|Scorecard:||Scotland v Yorkshire|
|Event:||Yorkshire in Scotland 1947|
DateLine: 4th February 2013
An hour of the famous Maurice Leyland at his vigorous best provided the crowd of 3000 who watched the first day's play in the Scotland-Yorkshire match at Selkirk with a finale that was in strange contrast to the events of most of the day. On a dead wicket that did not help the Scottish attack, the majority of the English batsmen were content to score at a funereal pace, and sometimes so slowly as to make the game tedious.
There was Watson, for instance, who concentrated so much on a defensive game that he took two hours to score 18, while Halliday, notwithstanding all his sound strokes, spent three and a half hours getting 58 before being fourth out at 132. Well varied though the Scottish bowling was, it was flattered by such respect.
It was true that some of the edge had been taken off the Scottish attack by the time that Leyland appeared, but, even so, he was completely master of the situation, scoring all round the wicket in a manner that was at times reminiscent of his glorious Test days. He hit five 4s, but the best feature of his display, which delighted everybody, including some American Naval officers who were seeing cricket for the first time, was his superb placing of the ball when the Scottish fieldsmen were giving nothing away. Youngson, the Aberdonian, fielded especially well, and took two catches low on the ground at mid-off to dismiss Smailes and Robinson, who were out before they could put into practice their obvious intention of going for the runs.
Bowes, almost as celebrated a bowler as Leyland is a batsman, joined his captain in a defiant and unbroken ninth wicket stand in which he hit Youngson for two successive 4s. Their resistance saved Scotland from the awkward prospect of having to open their innings last night. With ordinary luck, Scotland might get a draw as a sequel to Yorkshire's over-caution in taking five hours to get the double century. Leyland had not decided to close his side's innings when the first day's play ended, but if there is no further rain play should develop on speculative lines to-day, when it might be a big gamble for Yorkshire to try and get their opponents out twice.
Laidlaw, the Scottish captain, handled his bowlers with competence as well as enterprise, besides making a big personal contribution to the attack. Flighting the ball cleverly and disguising the short-pitched one cunningly, he did really well on such a wicket to get four for 44 runs. Edward, the young Clydesdale man, and Hodge, the Fifer, who is not as fast as he was, kept a good length, though, as stated, no one was so hostile as to warrant all the respect they got from some of the Tykes.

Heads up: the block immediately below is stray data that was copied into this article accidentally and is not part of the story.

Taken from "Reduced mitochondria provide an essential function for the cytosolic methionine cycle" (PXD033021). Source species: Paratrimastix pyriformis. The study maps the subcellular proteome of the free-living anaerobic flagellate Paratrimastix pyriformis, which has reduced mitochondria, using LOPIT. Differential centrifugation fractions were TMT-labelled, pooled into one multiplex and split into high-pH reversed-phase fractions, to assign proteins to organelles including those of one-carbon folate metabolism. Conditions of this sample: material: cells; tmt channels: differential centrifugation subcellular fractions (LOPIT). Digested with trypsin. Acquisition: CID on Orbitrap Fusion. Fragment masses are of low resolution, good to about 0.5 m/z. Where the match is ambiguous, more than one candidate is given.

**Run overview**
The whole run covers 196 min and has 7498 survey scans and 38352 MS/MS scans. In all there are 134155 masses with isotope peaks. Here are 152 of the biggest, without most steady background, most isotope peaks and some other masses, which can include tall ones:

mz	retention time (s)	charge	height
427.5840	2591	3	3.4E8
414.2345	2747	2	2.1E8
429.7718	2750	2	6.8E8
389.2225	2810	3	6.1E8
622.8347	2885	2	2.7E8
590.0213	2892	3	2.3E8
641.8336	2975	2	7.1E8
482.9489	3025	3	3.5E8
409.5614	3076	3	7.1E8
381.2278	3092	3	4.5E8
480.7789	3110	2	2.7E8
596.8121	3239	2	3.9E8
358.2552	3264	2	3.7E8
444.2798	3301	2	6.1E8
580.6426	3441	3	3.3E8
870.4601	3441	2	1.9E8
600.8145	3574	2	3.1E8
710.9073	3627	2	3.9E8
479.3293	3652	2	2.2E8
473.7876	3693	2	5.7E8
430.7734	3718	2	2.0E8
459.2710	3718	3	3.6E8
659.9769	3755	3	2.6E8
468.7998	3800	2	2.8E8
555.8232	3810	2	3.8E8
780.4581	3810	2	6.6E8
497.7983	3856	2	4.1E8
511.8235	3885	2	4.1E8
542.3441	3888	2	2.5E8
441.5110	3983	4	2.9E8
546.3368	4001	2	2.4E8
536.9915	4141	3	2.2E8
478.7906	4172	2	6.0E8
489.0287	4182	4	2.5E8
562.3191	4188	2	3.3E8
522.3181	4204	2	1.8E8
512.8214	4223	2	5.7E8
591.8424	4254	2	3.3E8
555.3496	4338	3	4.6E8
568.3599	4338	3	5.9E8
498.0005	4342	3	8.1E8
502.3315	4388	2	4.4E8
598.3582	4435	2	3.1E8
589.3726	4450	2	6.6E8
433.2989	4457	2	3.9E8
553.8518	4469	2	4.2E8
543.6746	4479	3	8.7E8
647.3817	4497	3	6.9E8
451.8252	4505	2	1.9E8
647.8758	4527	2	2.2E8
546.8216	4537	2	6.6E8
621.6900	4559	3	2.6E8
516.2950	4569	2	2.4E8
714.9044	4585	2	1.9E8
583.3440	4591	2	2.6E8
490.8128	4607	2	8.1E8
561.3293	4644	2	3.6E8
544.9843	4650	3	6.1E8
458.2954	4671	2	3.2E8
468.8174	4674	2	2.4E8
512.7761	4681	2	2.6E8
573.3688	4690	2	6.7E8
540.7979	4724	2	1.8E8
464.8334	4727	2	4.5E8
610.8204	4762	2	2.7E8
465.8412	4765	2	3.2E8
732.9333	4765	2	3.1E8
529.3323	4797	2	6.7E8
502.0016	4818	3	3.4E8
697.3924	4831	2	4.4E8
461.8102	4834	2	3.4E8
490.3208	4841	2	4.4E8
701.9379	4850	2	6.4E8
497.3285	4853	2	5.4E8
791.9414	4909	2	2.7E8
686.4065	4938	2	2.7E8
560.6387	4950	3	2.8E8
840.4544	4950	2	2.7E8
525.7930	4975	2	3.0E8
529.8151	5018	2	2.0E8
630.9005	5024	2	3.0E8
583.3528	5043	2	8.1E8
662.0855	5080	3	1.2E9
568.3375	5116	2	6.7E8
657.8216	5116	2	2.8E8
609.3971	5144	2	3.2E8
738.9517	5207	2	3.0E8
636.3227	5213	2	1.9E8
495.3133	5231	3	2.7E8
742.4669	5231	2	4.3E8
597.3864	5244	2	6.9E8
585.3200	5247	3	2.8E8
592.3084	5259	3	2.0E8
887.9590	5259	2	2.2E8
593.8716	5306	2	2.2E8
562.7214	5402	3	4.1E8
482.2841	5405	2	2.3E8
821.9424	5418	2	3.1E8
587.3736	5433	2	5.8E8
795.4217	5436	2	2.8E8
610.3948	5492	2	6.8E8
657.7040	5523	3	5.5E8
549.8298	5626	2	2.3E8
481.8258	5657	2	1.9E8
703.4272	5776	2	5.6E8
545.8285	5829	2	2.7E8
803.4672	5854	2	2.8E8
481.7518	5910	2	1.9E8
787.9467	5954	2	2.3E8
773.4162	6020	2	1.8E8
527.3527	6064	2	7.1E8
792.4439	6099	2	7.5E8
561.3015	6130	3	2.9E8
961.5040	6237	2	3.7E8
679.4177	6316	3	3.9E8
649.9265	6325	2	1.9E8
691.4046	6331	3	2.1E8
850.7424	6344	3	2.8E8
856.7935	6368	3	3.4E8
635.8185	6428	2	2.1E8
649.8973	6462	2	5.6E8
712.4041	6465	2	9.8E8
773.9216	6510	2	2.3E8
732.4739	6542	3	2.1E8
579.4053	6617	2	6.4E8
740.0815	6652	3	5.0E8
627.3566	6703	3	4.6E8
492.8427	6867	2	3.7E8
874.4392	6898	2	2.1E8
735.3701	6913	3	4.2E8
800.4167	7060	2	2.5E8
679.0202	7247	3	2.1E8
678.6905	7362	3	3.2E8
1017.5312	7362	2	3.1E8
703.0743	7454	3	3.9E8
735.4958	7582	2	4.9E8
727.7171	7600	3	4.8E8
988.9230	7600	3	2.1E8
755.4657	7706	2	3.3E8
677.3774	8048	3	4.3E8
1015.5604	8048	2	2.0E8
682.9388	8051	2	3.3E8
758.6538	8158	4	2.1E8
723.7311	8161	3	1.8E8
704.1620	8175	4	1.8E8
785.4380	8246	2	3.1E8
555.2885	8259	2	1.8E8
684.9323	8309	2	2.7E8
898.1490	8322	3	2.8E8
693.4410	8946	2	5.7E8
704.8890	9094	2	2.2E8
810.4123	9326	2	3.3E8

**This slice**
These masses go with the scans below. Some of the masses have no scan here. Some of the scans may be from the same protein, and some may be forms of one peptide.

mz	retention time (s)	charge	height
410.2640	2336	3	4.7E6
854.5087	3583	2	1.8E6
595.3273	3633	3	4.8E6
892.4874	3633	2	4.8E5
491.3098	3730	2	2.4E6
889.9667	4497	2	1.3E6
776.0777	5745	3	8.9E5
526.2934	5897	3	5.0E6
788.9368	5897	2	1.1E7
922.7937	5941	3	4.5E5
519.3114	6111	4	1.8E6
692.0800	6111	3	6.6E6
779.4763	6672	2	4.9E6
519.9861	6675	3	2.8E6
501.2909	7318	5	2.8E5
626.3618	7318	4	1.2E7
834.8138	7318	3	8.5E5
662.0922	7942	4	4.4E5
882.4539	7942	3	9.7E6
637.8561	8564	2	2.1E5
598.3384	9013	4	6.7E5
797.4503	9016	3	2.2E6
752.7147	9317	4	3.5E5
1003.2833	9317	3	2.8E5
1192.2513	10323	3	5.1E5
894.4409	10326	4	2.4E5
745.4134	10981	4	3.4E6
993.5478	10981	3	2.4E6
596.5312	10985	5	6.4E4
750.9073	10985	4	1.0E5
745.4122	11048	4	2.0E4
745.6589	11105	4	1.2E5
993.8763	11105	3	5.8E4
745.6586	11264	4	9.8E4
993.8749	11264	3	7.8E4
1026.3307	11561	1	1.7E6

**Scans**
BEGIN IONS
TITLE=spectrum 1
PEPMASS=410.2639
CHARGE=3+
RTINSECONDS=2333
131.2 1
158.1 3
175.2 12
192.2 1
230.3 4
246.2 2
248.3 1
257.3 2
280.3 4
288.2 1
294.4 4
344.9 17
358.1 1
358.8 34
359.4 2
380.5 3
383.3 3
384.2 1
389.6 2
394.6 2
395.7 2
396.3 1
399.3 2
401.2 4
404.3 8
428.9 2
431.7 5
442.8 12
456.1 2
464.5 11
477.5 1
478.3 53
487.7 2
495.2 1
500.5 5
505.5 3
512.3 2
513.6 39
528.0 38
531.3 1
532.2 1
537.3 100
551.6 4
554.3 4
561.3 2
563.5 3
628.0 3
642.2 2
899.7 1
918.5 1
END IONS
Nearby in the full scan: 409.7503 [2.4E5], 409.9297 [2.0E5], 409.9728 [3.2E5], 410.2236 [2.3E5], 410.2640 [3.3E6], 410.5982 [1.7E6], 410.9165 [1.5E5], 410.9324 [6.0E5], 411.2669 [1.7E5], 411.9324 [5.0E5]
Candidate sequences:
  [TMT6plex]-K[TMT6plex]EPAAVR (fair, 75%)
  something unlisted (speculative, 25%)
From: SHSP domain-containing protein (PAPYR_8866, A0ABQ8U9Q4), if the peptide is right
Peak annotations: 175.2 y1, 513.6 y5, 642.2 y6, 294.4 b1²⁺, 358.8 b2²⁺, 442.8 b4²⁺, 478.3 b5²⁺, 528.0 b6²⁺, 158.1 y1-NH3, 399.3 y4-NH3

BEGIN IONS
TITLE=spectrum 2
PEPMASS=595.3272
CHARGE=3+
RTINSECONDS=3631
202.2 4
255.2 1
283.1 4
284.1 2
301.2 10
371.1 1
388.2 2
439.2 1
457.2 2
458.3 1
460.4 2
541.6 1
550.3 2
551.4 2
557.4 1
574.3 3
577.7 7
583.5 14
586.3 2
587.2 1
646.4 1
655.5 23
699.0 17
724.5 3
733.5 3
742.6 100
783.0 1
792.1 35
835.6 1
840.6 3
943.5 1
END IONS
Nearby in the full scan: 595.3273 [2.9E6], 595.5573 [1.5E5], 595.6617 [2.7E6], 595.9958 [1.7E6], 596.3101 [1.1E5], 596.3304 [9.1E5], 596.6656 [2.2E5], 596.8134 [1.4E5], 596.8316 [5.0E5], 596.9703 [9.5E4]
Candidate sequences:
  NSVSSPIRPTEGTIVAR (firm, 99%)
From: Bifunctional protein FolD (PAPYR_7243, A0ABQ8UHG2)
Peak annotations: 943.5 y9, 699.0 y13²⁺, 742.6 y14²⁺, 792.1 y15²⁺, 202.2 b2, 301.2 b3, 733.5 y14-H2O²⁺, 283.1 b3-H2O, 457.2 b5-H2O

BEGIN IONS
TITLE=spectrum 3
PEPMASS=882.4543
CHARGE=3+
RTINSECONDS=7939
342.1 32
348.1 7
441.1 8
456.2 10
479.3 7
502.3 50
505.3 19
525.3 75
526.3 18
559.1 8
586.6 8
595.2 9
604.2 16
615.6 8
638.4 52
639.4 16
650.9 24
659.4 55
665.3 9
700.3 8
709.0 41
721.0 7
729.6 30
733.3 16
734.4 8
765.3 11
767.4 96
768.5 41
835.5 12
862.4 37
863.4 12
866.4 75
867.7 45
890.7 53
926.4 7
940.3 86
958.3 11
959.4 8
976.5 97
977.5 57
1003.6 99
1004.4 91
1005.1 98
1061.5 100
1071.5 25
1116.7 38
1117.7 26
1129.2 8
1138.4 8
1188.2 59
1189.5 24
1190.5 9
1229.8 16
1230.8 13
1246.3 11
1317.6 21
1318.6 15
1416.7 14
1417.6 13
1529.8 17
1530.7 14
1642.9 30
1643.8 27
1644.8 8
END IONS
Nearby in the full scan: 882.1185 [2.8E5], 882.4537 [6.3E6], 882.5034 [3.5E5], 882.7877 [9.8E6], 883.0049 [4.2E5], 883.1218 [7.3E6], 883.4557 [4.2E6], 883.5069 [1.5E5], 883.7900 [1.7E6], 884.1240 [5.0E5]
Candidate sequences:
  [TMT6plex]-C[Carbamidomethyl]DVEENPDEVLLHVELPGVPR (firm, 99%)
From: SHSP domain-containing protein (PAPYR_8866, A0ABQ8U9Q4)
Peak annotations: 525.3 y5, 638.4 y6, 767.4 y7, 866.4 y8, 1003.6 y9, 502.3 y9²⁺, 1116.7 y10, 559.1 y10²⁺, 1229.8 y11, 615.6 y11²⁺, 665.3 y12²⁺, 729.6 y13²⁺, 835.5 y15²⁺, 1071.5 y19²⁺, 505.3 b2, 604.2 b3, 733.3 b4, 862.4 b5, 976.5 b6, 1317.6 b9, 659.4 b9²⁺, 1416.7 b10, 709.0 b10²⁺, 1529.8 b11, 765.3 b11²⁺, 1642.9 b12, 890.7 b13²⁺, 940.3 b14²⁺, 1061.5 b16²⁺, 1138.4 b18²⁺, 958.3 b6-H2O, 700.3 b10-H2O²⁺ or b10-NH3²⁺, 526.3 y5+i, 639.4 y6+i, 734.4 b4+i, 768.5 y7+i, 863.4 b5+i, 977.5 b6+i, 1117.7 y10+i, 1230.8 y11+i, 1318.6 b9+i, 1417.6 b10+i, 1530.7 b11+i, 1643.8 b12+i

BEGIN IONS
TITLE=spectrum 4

Scotland last night accepted an. open invitation from M. Leyland, on behalf of Yorkshire, to play for a draw and so emerge from the two-days match at Selkirk with probably more credit than would have been the case had he made them follow on when they finished 167 runs, behind on the first innings. The county had the uncommon experience, for these days of being in a position to close their innings twice in one day. If they had exercised their option when Scotland were out after just two hours in struggling to get 46 runs, they, could have won by the proverbial street. Leyland's unexpected change of tactics gave the large crowd the cricket they wanted as well as the Scottish batsmen a second chance to prove that they were not entirely without confidence in facing spin bowling.
The wicket was never difficult, but, early in the day the spin bowlers such as Robinson, Wardle, and Smailes, among the seven who shared the Yorkshire attack got some little help from it. Even so, the fact that the ball was turning did not wholly explain the Scottish batting failure, one of the worst for a good many years. The loss of such players as Crerar, off the first ball of the day, and Aitchison whom the total was only 4, had its unmistakeable effect on the rest of the team, apart from Edward and McLaren who did more than their share in a defiant ninth wicket stand that minimised the rout.
Nobody ever expected that the second venture would show such improvement to enable Scotland to get 261 runs in 130 minutes, but the recovery was notably encouraging. Aitchison played such a prominent part in the revival as to make the regret over his earlier failure greater than ever, and remained all the time to get his biggest score on his four appearances for Scotland. He hit eight 4s in a personal contribution that made the draw, really satisfactory.
(Article: Copyright © 2013 Cricket Scotland http://cricketscotland.com)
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